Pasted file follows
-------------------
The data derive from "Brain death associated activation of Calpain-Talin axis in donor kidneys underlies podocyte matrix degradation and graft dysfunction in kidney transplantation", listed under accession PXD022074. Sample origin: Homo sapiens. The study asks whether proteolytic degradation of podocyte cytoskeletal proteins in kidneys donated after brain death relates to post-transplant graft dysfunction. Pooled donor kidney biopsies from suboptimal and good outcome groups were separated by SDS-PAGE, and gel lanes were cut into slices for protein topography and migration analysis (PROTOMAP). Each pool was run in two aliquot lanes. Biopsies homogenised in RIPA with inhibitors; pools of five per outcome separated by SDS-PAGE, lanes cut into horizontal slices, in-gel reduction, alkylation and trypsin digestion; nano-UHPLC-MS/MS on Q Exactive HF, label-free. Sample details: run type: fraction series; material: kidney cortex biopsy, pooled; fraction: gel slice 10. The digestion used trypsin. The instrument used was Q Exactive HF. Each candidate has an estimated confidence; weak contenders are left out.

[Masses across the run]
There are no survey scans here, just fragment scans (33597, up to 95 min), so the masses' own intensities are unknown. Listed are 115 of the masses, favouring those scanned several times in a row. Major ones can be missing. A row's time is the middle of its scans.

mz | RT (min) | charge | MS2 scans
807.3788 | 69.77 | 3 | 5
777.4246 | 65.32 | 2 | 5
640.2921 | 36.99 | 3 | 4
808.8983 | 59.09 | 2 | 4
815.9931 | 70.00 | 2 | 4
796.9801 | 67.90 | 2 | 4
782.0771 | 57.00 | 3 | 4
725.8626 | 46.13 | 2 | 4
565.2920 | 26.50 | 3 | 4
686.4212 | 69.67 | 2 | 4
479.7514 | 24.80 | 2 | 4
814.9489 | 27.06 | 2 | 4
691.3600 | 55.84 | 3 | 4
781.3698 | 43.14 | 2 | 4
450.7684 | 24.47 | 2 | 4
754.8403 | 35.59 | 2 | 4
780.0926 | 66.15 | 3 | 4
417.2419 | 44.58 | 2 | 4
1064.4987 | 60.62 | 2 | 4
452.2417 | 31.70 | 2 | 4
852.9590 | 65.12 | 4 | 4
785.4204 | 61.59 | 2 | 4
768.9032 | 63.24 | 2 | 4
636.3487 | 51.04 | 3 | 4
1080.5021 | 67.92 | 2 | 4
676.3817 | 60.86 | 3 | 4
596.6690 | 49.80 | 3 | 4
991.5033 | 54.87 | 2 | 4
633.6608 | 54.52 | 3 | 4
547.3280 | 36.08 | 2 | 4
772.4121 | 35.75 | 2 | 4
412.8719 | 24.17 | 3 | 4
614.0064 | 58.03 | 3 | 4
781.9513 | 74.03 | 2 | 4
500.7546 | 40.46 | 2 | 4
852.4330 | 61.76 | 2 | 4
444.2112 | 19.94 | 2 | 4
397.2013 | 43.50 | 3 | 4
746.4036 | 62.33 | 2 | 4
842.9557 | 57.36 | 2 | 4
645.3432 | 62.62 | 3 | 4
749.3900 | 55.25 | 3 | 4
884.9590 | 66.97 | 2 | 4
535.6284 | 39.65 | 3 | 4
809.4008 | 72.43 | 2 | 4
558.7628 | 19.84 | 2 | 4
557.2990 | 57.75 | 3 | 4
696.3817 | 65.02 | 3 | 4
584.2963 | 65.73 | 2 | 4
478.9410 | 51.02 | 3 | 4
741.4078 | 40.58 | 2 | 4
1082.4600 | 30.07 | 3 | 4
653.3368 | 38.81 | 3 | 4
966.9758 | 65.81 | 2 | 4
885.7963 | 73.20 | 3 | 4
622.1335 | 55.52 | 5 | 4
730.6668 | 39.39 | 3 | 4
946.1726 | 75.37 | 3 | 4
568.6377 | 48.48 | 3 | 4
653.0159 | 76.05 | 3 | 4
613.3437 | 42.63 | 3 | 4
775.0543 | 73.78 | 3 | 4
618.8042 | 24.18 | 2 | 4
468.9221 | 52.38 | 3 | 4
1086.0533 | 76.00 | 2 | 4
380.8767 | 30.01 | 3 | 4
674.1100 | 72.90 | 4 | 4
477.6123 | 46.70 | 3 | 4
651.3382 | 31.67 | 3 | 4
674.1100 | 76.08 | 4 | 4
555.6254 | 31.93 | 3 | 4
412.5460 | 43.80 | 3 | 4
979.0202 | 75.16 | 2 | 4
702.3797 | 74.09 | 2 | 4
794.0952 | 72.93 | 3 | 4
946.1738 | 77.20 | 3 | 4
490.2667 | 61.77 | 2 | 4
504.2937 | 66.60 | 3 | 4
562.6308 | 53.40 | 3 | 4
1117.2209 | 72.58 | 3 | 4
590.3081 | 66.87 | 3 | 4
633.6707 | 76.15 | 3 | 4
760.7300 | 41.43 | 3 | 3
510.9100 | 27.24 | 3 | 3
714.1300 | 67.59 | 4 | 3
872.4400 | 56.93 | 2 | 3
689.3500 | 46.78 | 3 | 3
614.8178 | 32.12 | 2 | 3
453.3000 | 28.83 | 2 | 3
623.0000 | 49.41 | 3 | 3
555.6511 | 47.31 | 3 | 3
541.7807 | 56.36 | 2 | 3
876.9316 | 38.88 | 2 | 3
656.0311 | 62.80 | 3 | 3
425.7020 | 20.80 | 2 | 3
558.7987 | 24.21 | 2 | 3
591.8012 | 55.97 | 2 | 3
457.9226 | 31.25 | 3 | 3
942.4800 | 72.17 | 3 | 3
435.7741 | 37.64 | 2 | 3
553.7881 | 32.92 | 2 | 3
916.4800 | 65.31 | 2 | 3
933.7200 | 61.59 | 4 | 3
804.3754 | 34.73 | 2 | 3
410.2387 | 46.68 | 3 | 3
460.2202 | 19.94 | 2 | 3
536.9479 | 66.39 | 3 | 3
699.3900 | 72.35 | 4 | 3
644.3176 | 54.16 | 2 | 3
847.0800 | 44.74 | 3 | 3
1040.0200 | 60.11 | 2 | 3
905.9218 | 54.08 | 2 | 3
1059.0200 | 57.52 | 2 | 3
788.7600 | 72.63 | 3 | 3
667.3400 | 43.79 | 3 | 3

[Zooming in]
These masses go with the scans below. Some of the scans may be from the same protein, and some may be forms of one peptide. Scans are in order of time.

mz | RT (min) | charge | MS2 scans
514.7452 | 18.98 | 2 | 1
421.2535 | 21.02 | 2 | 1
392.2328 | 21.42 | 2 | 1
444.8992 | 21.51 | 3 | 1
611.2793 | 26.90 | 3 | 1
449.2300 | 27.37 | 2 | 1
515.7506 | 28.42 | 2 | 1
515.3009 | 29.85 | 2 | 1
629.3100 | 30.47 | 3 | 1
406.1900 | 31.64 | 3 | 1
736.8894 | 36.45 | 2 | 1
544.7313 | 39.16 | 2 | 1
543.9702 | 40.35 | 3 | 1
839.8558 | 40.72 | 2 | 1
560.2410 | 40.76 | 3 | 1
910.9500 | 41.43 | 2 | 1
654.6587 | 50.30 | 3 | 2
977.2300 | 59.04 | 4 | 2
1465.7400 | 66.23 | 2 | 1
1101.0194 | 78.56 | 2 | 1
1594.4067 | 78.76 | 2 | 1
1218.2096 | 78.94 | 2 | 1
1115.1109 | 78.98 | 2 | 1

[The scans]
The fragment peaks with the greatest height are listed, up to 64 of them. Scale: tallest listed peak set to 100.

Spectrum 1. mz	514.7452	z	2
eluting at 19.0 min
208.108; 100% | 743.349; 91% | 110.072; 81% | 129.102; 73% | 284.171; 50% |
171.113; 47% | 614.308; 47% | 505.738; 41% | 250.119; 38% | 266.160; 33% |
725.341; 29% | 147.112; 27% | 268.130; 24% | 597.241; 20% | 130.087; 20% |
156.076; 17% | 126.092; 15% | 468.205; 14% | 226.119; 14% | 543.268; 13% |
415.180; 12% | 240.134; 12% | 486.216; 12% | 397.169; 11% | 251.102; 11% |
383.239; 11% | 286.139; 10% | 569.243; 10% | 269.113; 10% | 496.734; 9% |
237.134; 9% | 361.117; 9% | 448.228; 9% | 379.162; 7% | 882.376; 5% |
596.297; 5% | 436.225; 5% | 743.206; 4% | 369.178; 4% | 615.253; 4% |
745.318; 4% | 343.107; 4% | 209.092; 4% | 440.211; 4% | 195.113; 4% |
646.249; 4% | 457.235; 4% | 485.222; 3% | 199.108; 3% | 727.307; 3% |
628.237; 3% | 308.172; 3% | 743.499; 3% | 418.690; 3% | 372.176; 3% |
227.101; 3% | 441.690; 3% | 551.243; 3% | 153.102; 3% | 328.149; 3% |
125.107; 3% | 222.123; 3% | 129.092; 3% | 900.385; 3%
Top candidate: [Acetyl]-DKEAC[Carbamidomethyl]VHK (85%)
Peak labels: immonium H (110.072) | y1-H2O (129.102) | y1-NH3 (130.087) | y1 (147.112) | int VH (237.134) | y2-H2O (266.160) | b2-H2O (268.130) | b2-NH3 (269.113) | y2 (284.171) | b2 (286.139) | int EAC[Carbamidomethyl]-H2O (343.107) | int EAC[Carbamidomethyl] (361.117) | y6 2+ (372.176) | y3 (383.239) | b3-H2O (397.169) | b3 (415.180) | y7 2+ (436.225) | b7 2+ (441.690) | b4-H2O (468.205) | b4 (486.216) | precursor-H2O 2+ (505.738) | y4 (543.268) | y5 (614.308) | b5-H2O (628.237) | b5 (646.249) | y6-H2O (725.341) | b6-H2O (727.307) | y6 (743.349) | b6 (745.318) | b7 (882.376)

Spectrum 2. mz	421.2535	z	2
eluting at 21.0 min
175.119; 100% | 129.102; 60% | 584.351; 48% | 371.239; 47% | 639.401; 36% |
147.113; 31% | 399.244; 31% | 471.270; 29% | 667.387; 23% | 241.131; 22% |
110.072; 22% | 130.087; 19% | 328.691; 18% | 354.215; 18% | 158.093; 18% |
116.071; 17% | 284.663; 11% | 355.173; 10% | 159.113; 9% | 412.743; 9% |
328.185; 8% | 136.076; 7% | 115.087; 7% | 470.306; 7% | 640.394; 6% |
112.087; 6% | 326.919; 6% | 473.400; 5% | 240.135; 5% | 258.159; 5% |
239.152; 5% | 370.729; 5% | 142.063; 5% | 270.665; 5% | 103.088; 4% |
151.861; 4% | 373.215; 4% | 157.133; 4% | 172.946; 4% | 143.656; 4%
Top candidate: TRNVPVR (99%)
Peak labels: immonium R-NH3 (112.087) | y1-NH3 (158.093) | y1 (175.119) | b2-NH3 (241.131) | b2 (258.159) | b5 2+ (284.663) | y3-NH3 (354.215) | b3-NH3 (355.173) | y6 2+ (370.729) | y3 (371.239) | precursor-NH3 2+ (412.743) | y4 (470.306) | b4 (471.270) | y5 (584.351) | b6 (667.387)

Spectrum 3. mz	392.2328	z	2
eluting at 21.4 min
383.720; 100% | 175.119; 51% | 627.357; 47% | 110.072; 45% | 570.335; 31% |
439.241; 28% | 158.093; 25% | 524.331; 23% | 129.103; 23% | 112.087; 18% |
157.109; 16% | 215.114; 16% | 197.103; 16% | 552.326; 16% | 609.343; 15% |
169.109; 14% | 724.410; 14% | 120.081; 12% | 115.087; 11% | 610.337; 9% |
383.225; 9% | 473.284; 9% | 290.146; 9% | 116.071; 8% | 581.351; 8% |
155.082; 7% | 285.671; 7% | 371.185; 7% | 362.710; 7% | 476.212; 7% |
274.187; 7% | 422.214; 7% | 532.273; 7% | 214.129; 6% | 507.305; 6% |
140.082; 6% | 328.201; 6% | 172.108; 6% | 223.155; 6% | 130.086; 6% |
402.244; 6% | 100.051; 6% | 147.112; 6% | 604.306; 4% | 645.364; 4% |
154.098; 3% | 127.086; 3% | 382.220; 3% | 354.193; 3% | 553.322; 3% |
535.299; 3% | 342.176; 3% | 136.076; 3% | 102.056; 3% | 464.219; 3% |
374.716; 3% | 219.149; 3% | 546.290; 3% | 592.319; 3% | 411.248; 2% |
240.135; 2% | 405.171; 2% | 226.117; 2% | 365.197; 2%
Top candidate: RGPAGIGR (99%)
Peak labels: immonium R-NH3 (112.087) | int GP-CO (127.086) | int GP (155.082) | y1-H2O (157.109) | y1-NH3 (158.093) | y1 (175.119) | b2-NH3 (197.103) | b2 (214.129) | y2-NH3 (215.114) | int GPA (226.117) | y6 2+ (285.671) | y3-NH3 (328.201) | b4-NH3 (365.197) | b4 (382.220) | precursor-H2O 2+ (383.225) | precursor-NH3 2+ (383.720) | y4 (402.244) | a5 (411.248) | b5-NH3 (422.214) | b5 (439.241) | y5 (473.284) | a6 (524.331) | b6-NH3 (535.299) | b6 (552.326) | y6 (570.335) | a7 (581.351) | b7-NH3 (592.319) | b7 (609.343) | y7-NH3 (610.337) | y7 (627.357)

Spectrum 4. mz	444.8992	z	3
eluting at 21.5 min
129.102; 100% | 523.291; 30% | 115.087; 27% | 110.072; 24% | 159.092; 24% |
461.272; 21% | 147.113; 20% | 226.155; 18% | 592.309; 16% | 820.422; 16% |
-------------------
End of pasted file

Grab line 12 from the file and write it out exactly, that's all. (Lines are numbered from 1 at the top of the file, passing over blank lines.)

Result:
725.8626 | 46.13 | 2 | 4